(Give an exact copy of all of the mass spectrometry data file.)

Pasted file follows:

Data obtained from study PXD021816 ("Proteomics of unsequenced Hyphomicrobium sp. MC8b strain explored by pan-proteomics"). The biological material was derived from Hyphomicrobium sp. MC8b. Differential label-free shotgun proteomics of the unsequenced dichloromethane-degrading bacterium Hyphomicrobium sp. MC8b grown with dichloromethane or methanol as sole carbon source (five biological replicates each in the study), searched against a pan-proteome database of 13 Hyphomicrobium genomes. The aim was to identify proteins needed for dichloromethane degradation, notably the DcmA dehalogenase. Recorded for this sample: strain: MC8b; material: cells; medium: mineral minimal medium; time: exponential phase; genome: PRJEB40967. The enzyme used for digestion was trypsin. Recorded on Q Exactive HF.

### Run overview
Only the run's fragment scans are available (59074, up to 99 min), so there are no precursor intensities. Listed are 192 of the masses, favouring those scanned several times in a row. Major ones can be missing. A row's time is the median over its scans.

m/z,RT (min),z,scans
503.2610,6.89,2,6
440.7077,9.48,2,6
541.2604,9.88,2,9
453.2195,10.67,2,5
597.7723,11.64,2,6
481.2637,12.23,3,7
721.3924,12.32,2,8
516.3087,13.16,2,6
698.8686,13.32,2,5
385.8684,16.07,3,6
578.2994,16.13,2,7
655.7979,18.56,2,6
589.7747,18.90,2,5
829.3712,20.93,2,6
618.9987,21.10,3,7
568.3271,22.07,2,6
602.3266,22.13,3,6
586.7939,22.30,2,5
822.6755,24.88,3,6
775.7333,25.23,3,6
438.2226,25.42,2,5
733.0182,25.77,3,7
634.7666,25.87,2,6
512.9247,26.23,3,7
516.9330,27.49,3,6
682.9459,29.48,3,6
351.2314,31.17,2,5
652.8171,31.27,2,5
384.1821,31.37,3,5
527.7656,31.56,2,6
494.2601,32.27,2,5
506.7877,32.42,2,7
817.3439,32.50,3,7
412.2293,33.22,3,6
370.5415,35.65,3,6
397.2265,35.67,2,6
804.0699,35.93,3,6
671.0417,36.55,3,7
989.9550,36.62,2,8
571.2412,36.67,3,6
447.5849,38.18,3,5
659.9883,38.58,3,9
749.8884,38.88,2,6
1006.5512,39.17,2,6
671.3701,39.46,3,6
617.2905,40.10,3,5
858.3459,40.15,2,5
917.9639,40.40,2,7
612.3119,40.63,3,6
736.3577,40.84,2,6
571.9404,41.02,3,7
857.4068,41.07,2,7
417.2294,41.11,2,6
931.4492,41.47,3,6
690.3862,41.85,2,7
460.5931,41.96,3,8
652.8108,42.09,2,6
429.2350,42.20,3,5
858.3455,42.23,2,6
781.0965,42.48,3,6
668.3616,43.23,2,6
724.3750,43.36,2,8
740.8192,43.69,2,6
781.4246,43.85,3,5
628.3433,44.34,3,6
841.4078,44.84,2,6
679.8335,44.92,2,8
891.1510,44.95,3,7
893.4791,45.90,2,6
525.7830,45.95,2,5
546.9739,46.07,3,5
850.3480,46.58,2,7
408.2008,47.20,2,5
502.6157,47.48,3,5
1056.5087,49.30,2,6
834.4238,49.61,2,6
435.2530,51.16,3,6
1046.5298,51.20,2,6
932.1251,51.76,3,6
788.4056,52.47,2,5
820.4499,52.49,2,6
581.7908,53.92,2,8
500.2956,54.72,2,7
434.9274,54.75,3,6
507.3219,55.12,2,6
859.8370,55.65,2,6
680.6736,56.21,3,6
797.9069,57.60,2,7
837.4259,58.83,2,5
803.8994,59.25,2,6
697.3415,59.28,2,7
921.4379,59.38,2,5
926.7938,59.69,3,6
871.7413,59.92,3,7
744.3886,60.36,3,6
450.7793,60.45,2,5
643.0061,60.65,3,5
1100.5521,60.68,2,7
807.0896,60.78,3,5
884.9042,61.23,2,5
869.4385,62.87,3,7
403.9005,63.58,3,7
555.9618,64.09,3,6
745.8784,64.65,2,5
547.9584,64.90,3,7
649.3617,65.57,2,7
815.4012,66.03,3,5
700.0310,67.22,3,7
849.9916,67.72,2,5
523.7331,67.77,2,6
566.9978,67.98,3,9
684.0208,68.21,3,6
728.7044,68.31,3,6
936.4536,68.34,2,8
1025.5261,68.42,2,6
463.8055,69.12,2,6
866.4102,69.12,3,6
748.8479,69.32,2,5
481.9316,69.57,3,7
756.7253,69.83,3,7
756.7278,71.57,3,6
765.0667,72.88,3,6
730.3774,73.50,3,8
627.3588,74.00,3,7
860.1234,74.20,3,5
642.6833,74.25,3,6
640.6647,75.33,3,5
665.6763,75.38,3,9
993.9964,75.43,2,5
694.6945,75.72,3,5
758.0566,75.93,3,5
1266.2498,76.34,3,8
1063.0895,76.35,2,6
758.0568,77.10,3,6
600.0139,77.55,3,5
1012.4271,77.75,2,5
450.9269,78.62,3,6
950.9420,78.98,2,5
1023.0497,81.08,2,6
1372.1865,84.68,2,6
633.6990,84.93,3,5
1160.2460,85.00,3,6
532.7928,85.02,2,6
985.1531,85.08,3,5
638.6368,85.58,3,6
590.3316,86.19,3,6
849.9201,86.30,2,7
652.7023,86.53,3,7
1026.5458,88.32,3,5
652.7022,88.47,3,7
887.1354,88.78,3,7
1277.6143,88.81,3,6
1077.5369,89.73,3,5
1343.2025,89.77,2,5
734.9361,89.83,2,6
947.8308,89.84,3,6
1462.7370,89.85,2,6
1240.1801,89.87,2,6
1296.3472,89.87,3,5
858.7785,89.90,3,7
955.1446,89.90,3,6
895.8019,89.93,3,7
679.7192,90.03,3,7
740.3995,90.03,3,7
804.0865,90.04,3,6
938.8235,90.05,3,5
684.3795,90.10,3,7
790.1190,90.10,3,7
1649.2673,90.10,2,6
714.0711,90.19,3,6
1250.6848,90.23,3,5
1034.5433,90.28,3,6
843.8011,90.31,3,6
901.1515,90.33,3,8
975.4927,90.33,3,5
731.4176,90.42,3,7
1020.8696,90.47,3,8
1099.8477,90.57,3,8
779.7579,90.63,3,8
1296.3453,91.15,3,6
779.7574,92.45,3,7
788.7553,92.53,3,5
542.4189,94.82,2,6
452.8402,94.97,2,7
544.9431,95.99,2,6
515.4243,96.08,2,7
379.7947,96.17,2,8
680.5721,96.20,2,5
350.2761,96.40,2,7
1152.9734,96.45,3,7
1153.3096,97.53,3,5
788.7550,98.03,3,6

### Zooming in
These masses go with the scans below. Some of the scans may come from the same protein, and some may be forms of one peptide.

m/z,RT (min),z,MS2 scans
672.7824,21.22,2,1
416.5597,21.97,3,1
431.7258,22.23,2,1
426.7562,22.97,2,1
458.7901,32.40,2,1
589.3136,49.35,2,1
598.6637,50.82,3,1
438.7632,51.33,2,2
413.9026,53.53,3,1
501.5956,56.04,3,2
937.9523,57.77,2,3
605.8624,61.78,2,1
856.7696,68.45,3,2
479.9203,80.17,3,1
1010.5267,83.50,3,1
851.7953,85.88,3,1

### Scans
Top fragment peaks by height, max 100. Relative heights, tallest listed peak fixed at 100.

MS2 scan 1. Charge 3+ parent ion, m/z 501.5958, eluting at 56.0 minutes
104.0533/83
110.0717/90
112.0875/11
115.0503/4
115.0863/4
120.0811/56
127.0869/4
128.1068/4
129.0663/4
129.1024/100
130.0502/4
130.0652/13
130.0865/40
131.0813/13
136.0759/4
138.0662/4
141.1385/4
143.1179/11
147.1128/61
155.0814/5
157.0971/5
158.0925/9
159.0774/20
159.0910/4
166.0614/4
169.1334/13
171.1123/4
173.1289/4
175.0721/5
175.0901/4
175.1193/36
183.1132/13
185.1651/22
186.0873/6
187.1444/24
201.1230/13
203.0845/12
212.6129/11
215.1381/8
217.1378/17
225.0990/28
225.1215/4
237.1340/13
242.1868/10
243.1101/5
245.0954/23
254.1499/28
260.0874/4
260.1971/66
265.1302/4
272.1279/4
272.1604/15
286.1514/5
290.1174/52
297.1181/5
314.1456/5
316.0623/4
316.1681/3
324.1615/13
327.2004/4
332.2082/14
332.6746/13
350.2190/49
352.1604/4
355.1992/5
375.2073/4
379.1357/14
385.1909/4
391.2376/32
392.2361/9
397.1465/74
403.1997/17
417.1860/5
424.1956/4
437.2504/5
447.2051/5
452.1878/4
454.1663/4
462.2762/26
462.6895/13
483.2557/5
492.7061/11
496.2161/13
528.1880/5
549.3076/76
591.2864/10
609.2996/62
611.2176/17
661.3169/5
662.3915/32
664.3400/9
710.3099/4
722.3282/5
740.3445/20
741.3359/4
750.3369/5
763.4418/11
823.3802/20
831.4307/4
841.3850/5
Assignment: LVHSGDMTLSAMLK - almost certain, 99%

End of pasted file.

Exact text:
Data obtained from study PXD021816 ("Proteomics of unsequenced Hyphomicrobium sp. MC8b strain explored by pan-proteomics"). The biological material was derived from Hyphomicrobium sp. MC8b. Differential label-free shotgun proteomics of the unsequenced dichloromethane-degrading bacterium Hyphomicrobium sp. MC8b grown with dichloromethane or methanol as sole carbon source (five biological replicates each in the study), searched against a pan-proteome database of 13 Hyphomicrobium genomes. The aim was to identify proteins needed for dichloromethane degradation, notably the DcmA dehalogenase. Recorded for this sample: strain: MC8b; material: cells; medium: mineral minimal medium; time: exponential phase; genome: PRJEB40967. The enzyme used for digestion was trypsin. Recorded on Q Exactive HF.

### Run overview
Only the run's fragment scans are available (59074, up to 99 min), so there are no precursor intensities. Listed are 192 of the masses, favouring those scanned several times in a row. Major ones can be missing. A row's time is the median over its scans.

m/z,RT (min),z,scans
503.2610,6.89,2,6
440.7077,9.48,2,6
541.2604,9.88,2,9
453.2195,10.67,2,5
597.7723,11.64,2,6
481.2637,12.23,3,7
721.3924,12.32,2,8
516.3087,13.16,2,6
698.8686,13.32,2,5
385.8684,16.07,3,6
578.2994,16.13,2,7
655.7979,18.56,2,6
589.7747,18.90,2,5
829.3712,20.93,2,6
618.9987,21.10,3,7
568.3271,22.07,2,6
602.3266,22.13,3,6
586.7939,22.30,2,5
822.6755,24.88,3,6
775.7333,25.23,3,6
438.2226,25.42,2,5
733.0182,25.77,3,7
634.7666,25.87,2,6
512.9247,26.23,3,7
516.9330,27.49,3,6
682.9459,29.48,3,6
351.2314,31.17,2,5
652.8171,31.27,2,5
384.1821,31.37,3,5
527.7656,31.56,2,6
494.2601,32.27,2,5
506.7877,32.42,2,7
817.3439,32.50,3,7
412.2293,33.22,3,6
370.5415,35.65,3,6
397.2265,35.67,2,6
804.0699,35.93,3,6
671.0417,36.55,3,7
989.9550,36.62,2,8
571.2412,36.67,3,6
447.5849,38.18,3,5
659.9883,38.58,3,9
749.8884,38.88,2,6
1006.5512,39.17,2,6
671.3701,39.46,3,6
617.2905,40.10,3,5
858.3459,40.15,2,5
917.9639,40.40,2,7
612.3119,40.63,3,6
736.3577,40.84,2,6
571.9404,41.02,3,7
857.4068,41.07,2,7
417.2294,41.11,2,6
931.4492,41.47,3,6
690.3862,41.85,2,7
460.5931,41.96,3,8
652.8108,42.09,2,6
429.2350,42.20,3,5
858.3455,42.23,2,6
781.0965,42.48,3,6
668.3616,43.23,2,6
724.3750,43.36,2,8
740.8192,43.69,2,6
781.4246,43.85,3,5
628.3433,44.34,3,6
841.4078,44.84,2,6
679.8335,44.92,2,8
891.1510,44.95,3,7
893.4791,45.90,2,6
525.7830,45.95,2,5
546.9739,46.07,3,5
850.3480,46.58,2,7
408.2008,47.20,2,5
502.6157,47.48,3,5
1056.5087,49.30,2,6
834.4238,49.61,2,6
435.2530,51.16,3,6
1046.5298,51.20,2,6
932.1251,51.76,3,6
788.4056,52.47,2,5
820.4499,52.49,2,6
581.7908,53.92,2,8
500.2956,54.72,2,7
434.9274,54.75,3,6
507.3219,55.12,2,6
859.8370,55.65,2,6
680.6736,56.21,3,6
797.9069,57.60,2,7
837.4259,58.83,2,5
803.8994,59.25,2,6
697.3415,59.28,2,7
921.4379,59.38,2,5
926.7938,59.69,3,6
871.7413,59.92,3,7
744.3886,60.36,3,6
450.7793,60.45,2,5
643.0061,60.65,3,5
1100.5521,60.68,2,7
807.0896,60.78,3,5
884.9042,61.23,2,5
869.4385,62.87,3,7
403.9005,63.58,3,7
555.9618,64.09,3,6
745.8784,64.65,2,5
547.9584,64.90,3,7
649.3617,65.57,2,7
815.4012,66.03,3,5
700.0310,67.22,3,7
849.9916,67.72,2,5
523.7331,67.77,2,6
566.9978,67.98,3,9
684.0208,68.21,3,6
728.7044,68.31,3,6
936.4536,68.34,2,8
1025.5261,68.42,2,6
463.8055,69.12,2,6
866.4102,69.12,3,6
748.8479,69.32,2,5
481.9316,69.57,3,7
756.7253,69.83,3,7
756.7278,71.57,3,6
765.0667,72.88,3,6
730.3774,73.50,3,8
627.3588,74.00,3,7
860.1234,74.20,3,5
642.6833,74.25,3,6
640.6647,75.33,3,5
665.6763,75.38,3,9
993.9964,75.43,2,5
694.6945,75.72,3,5
758.0566,75.93,3,5
1266.2498,76.34,3,8
1063.0895,76.35,2,6
758.0568,77.10,3,6
600.0139,77.55,3,5
1012.4271,77.75,2,5
450.9269,78.62,3,6
950.9420,78.98,2,5
1023.0497,81.08,2,6
1372.1865,84.68,2,6
633.6990,84.93,3,5
1160.2460,85.00,3,6
532.7928,85.02,2,6
985.1531,85.08,3,5
638.6368,85.58,3,6
590.3316,86.19,3,6
849.9201,86.30,2,7
652.7023,86.53,3,7
1026.5458,88.32,3,5
652.7022,88.47,3,7
887.1354,88.78,3,7
1277.6143,88.81,3,6
1077.5369,89.73,3,5
1343.2025,89.77,2,5
734.9361,89.83,2,6
947.8308,89.84,3,6
1462.7370,89.85,2,6
1240.1801,89.87,2,6
1296.3472,89.87,3,5
858.7785,89.90,3,7
955.1446,89.90,3,6
895.8019,89.93,3,7
679.7192,90.03,3,7
740.3995,90.03,3,7
804.0865,90.04,3,6
938.8235,90.05,3,5
684.3795,90.10,3,7
790.1190,90.10,3,7
1649.2673,90.10,2,6
714.0711,90.19,3,6
1250.6848,90.23,3,5
1034.5433,90.28,3,6
843.8011,90.31,3,6
901.1515,90.33,3,8
975.4927,90.33,3,5
731.4176,90.42,3,7
1020.8696,90.47,3,8
1099.8477,90.57,3,8
779.7579,90.63,3,8
1296.3453,91.15,3,6
779.7574,92.45,3,7
788.7553,92.53,3,5
542.4189,94.82,2,6
452.8402,94.97,2,7
544.9431,95.99,2,6
515.4243,96.08,2,7
379.7947,96.17,2,8
680.5721,96.20,2,5
350.2761,96.40,2,7
1152.9734,96.45,3,7
1153.3096,97.53,3,5
788.7550,98.03,3,6

### Zooming in
These masses go with the scans below. Some of the scans may come from the same protein, and some may be forms of one peptide.

m/z,RT (min),z,MS2 scans
672.7824,21.22,2,1
416.5597,21.97,3,1
431.7258,22.23,2,1
426.7562,22.97,2,1
458.7901,32.40,2,1
589.3136,49.35,2,1
598.6637,50.82,3,1
438.7632,51.33,2,2
413.9026,53.53,3,1
501.5956,56.04,3,2
937.9523,57.77,2,3
605.8624,61.78,2,1
856.7696,68.45,3,2
479.9203,80.17,3,1
1010.5267,83.50,3,1
851.7953,85.88,3,1

### Scans
Top fragment peaks by height, max 100. Relative heights, tallest listed peak fixed at 100.

MS2 scan 1. Charge 3+ parent ion, m/z 501.5958, eluting at 56.0 minutes
104.0533/83
110.0717/90
112.0875/11
115.0503/4
115.0863/4
120.0811/56
127.0869/4
128.1068/4
129.0663/4
129.1024/100
130.0502/4
130.0652/13
130.0865/40
131.0813/13
136.0759/4
138.0662/4
141.1385/4
143.1179/11
147.1128/61
155.0814/5
157.0971/5
158.0925/9
159.0774/20
159.0910/4
166.0614/4
169.1334/13
171.1123/4
173.1289/4
175.0721/5
175.0901/4
175.1193/36
183.1132/13
185.1651/22
186.0873/6
187.1444/24
201.1230/13
203.0845/12
212.6129/11
215.1381/8
217.1378/17
225.0990/28
225.1215/4
237.1340/13
242.1868/10
243.1101/5
245.0954/23
254.1499/28
260.0874/4
260.1971/66
265.1302/4
272.1279/4
272.1604/15
286.1514/5
290.1174/52
297.1181/5
314.1456/5
316.0623/4
316.1681/3
324.1615/13
327.2004/4
332.2082/14
332.6746/13
350.2190/49
352.1604/4
355.1992/5
375.2073/4
379.1357/14
385.1909/4
391.2376/32
392.2361/9
397.1465/74
403.1997/17
417.1860/5
424.1956/4
437.2504/5
447.2051/5
452.1878/4
454.1663/4
462.2762/26
462.6895/13
483.2557/5
492.7061/11
496.2161/13
528.1880/5
549.3076/76
591.2864/10
609.2996/62
611.2176/17
661.3169/5
662.3915/32
664.3400/9
710.3099/4
722.3282/5
740.3445/20
741.3359/4
750.3369/5
763.4418/11
823.3802/20
831.4307/4
841.3850/5
Assignment: LVHSGDMTLSAMLK - almost certain, 99%